Tuesday, 29 December 2015

What Does Pixar's 'Inside Out' Teach Us About Teacher Wellbeing? Part 2

Riley: I... I know you don't want me to, but... I miss home. I miss Minnesota. You need me to be happy, but I want my old friends, and my hockey team. I wanna go home. Please don't be mad.
Mom: Oh, sweetie...
Dad: We're not mad. You know what? I miss Minnesota too. I miss the woods where we took hikes.
Mom: And the backyard where we used to play.
Dad: Spring Lake, where you used to skate.

This is the finale of 'Inside Out'; the dialogue is accompanied by many an animated sad expression, a healthy number of tears and it culminates in a big family hug. Apparently Dacher Keltner from the University of California, Berkeley, 'helped revise the story by emphasising the neuropsychological findings that human emotions are mirrored in interpersonal relationships and can be significantly moderated by them.'  However, the film heavily emphasises how we self-regulate our emotions and focuses less on the part that human interaction plays in influencing how we feel. For the purposes of the movie's concept this is forgivable but in real life if we shunned social interaction and relied on self to keep sane, I dare say we would find ourselves in a mess.

There are enough moments in the film where Riley and her parents help each other to overcome difficulties: sometimes by being 'goofballs' and acting like monkeys, and other times by playing hockey with a screwed up ball of paper or suggesting shared experiences to cheer each other up. And these are the moments I'd like to reflect on with regard to our own wellbeing.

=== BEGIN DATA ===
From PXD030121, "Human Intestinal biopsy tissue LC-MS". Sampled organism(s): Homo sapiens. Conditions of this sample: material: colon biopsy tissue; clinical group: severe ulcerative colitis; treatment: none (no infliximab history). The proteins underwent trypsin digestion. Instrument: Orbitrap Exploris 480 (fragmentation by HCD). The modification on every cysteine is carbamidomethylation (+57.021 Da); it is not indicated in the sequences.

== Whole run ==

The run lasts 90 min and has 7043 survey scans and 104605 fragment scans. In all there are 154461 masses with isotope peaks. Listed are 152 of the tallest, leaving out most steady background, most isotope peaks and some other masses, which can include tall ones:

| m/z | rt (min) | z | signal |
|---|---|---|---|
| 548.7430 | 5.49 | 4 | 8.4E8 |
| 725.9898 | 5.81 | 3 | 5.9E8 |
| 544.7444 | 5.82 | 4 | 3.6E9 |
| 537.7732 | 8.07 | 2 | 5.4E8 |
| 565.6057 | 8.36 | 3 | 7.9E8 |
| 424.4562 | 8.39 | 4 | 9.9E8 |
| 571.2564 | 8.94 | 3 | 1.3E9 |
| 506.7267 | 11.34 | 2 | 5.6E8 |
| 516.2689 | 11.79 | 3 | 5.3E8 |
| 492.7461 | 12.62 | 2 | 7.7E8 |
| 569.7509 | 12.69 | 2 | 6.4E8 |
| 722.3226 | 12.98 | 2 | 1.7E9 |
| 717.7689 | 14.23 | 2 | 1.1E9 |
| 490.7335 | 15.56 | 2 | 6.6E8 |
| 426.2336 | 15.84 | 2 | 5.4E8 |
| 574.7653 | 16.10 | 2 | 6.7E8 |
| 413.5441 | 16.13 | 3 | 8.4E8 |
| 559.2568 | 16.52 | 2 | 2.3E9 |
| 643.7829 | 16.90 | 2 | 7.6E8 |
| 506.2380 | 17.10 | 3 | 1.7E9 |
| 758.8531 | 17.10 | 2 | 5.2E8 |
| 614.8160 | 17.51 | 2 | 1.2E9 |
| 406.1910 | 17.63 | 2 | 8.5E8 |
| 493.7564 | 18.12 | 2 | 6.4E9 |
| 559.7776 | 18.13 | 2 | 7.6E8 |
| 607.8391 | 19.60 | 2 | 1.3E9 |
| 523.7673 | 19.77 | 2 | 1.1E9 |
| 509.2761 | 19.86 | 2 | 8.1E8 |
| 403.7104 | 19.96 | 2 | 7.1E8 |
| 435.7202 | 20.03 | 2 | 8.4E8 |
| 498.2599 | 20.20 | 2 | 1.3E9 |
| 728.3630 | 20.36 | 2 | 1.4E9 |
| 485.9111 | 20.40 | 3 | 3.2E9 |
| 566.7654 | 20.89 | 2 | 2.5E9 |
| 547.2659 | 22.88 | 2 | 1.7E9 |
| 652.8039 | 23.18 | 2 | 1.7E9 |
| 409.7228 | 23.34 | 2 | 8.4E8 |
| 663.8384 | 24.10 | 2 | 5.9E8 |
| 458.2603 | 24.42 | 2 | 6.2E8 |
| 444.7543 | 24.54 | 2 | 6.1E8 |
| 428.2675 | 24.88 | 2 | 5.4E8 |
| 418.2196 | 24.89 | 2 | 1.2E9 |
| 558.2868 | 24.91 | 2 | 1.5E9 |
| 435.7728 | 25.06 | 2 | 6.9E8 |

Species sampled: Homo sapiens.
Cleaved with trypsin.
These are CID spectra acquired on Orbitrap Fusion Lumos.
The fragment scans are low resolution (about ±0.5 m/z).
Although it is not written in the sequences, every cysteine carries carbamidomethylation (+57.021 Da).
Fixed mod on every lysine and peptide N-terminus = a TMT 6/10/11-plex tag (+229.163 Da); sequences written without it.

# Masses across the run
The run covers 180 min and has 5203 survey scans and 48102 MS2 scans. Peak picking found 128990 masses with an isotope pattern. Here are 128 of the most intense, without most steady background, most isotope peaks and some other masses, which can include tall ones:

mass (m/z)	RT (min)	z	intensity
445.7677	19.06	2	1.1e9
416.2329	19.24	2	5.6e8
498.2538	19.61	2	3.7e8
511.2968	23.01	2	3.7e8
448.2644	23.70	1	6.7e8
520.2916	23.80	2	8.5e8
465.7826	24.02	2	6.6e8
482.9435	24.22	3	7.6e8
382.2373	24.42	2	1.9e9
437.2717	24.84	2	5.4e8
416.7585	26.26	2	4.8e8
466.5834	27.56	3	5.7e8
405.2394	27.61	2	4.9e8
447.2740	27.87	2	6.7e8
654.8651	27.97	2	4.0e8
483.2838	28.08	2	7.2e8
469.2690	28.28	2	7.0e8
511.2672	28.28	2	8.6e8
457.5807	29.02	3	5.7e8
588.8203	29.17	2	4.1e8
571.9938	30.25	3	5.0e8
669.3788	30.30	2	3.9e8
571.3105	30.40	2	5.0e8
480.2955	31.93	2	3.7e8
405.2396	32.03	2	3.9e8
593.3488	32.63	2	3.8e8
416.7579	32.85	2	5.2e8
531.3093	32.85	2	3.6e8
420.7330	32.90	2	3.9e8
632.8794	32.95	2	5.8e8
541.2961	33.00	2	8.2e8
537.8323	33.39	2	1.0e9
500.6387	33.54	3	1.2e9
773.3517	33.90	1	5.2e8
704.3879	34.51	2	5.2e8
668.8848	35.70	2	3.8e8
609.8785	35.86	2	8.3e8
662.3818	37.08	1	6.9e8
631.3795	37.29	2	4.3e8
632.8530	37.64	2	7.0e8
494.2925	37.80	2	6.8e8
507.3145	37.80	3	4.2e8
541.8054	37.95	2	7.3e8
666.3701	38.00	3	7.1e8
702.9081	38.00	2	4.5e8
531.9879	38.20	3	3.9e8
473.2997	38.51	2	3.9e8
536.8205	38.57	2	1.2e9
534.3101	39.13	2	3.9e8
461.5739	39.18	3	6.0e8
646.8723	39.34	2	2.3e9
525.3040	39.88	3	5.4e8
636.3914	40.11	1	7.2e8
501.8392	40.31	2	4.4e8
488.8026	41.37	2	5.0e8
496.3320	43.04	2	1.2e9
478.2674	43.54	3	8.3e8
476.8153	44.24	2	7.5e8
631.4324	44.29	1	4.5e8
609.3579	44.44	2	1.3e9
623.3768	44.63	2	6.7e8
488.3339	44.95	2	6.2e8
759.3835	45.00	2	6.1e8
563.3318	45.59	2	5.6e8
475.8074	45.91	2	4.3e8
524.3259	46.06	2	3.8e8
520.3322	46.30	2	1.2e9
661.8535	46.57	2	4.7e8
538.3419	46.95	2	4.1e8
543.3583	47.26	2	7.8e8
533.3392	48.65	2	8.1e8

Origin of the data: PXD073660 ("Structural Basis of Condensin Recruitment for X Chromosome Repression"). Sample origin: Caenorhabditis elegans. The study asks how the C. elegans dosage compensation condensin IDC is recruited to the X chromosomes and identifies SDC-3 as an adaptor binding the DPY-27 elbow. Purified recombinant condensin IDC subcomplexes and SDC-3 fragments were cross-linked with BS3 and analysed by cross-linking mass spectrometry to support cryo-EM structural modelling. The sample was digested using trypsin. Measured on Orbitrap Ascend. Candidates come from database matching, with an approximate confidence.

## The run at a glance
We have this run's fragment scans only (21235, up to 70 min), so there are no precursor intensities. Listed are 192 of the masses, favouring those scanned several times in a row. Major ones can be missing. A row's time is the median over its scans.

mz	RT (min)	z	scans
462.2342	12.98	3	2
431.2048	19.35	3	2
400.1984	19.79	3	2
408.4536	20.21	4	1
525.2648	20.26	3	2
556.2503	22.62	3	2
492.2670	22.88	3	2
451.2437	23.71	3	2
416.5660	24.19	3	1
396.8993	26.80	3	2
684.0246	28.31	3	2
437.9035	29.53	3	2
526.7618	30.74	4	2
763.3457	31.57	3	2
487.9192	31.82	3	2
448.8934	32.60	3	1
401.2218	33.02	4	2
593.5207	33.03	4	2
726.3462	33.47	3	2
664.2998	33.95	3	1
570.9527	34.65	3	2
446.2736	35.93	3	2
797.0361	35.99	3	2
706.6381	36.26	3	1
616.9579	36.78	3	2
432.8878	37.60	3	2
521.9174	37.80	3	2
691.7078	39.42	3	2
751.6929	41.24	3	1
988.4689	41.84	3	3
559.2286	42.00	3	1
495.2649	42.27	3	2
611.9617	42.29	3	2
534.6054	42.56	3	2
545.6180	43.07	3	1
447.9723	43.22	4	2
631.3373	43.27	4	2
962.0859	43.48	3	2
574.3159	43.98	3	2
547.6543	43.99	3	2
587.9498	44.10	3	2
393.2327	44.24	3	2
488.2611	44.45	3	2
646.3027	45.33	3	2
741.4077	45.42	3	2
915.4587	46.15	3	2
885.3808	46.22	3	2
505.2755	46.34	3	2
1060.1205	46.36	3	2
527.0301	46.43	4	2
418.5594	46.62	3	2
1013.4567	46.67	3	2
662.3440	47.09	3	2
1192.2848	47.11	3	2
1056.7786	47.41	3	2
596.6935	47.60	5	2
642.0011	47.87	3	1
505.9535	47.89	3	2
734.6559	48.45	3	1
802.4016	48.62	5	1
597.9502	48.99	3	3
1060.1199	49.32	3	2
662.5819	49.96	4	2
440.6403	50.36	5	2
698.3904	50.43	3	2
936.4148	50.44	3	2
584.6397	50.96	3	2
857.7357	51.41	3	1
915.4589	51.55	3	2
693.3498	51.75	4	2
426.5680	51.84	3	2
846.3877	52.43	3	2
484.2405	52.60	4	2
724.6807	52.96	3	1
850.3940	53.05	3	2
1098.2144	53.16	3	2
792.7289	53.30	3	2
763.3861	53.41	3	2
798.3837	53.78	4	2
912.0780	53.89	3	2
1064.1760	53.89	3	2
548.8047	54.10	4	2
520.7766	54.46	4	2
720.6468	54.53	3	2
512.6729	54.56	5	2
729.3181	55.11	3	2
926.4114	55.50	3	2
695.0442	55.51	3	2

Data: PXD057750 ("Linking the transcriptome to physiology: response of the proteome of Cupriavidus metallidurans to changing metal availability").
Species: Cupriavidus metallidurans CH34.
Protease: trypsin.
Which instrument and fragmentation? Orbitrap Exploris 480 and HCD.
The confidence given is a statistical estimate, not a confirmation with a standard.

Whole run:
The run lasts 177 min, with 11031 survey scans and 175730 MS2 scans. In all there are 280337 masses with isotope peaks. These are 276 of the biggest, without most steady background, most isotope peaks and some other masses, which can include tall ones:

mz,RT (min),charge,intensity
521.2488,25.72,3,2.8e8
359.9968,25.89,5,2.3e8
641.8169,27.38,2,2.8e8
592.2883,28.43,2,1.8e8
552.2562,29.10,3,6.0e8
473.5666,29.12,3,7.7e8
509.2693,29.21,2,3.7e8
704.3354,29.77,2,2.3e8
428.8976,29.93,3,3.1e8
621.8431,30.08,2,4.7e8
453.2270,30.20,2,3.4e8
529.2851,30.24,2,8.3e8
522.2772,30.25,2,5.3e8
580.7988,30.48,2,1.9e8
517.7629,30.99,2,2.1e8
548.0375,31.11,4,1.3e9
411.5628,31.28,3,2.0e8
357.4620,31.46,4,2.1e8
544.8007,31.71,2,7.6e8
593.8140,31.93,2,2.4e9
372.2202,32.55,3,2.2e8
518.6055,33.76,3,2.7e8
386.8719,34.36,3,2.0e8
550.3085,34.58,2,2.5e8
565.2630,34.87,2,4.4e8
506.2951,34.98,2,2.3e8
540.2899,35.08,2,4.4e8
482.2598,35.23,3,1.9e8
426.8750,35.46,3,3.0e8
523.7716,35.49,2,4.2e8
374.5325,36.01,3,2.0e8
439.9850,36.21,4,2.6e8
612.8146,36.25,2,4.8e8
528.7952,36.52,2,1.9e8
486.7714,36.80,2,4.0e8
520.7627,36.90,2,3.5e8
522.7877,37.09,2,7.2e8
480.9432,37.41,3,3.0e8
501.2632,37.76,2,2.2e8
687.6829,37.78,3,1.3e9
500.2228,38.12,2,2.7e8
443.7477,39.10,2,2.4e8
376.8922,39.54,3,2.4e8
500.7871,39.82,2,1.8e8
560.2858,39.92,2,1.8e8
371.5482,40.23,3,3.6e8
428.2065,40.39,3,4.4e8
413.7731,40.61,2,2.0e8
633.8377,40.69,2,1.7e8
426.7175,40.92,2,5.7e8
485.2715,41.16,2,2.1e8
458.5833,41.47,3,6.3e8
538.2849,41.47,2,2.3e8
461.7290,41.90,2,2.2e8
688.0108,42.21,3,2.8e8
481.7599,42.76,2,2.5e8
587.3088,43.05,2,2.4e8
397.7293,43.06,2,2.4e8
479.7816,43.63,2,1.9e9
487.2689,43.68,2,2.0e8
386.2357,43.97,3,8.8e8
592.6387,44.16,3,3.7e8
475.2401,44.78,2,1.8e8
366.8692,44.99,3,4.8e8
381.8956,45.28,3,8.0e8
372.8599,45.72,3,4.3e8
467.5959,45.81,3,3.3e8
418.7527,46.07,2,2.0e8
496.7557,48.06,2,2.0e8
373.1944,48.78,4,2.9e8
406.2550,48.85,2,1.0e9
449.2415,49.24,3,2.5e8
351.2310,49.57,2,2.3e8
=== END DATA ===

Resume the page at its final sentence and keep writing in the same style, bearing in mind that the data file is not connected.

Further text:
I'd like to direct your attentions toward Benjamin Zephaniah's poem 'People Need People'. There are three verses, but here is the first:

People need people,
To walk to
To talk to
To cry and rely on,
People will always need people.
To love and to miss
To hug and to kiss,
It’s useful to have other people.
To whom to moan
If you’re all alone,
It’s so hard to share
When no one is there.
There’s not much to do
When there’s no one but you.
People will always need people.

In my previous post about 'Inside Out' I discussed how the exercise of a full range of emotions is good for our wellbeing. If this is happening then it is inevitable that there will be visible manifestations alerting others to our feelings. And when we spend time with friends, colleagues or family most of us hope that they will respond to the visual clues and ask us how we are feeling. And if you don't display your emotions, and the people around you don't notice when you do, then your wellbeing is in peril.

Benjamin Zephaniah suggests we need people 'to cry and rely on' and to moan to! 'Inside Out' shows us that once you have allowed emotions like sadness to manifest that healing actually begins when other people respond to it. Don't be afraid to let others see you in what you perceive to be weakness. There is actually great strength in admitting to others that you feel weak. Only when you admit it can you begin to become stronger, and so often that happens with the help of a best friend, spouse, partner, sibling, mentor or work mate. In those around us there can be found a wealth of experience, knowledge, and most importantly kindness, care and love. And we all need a bit of that, don't we?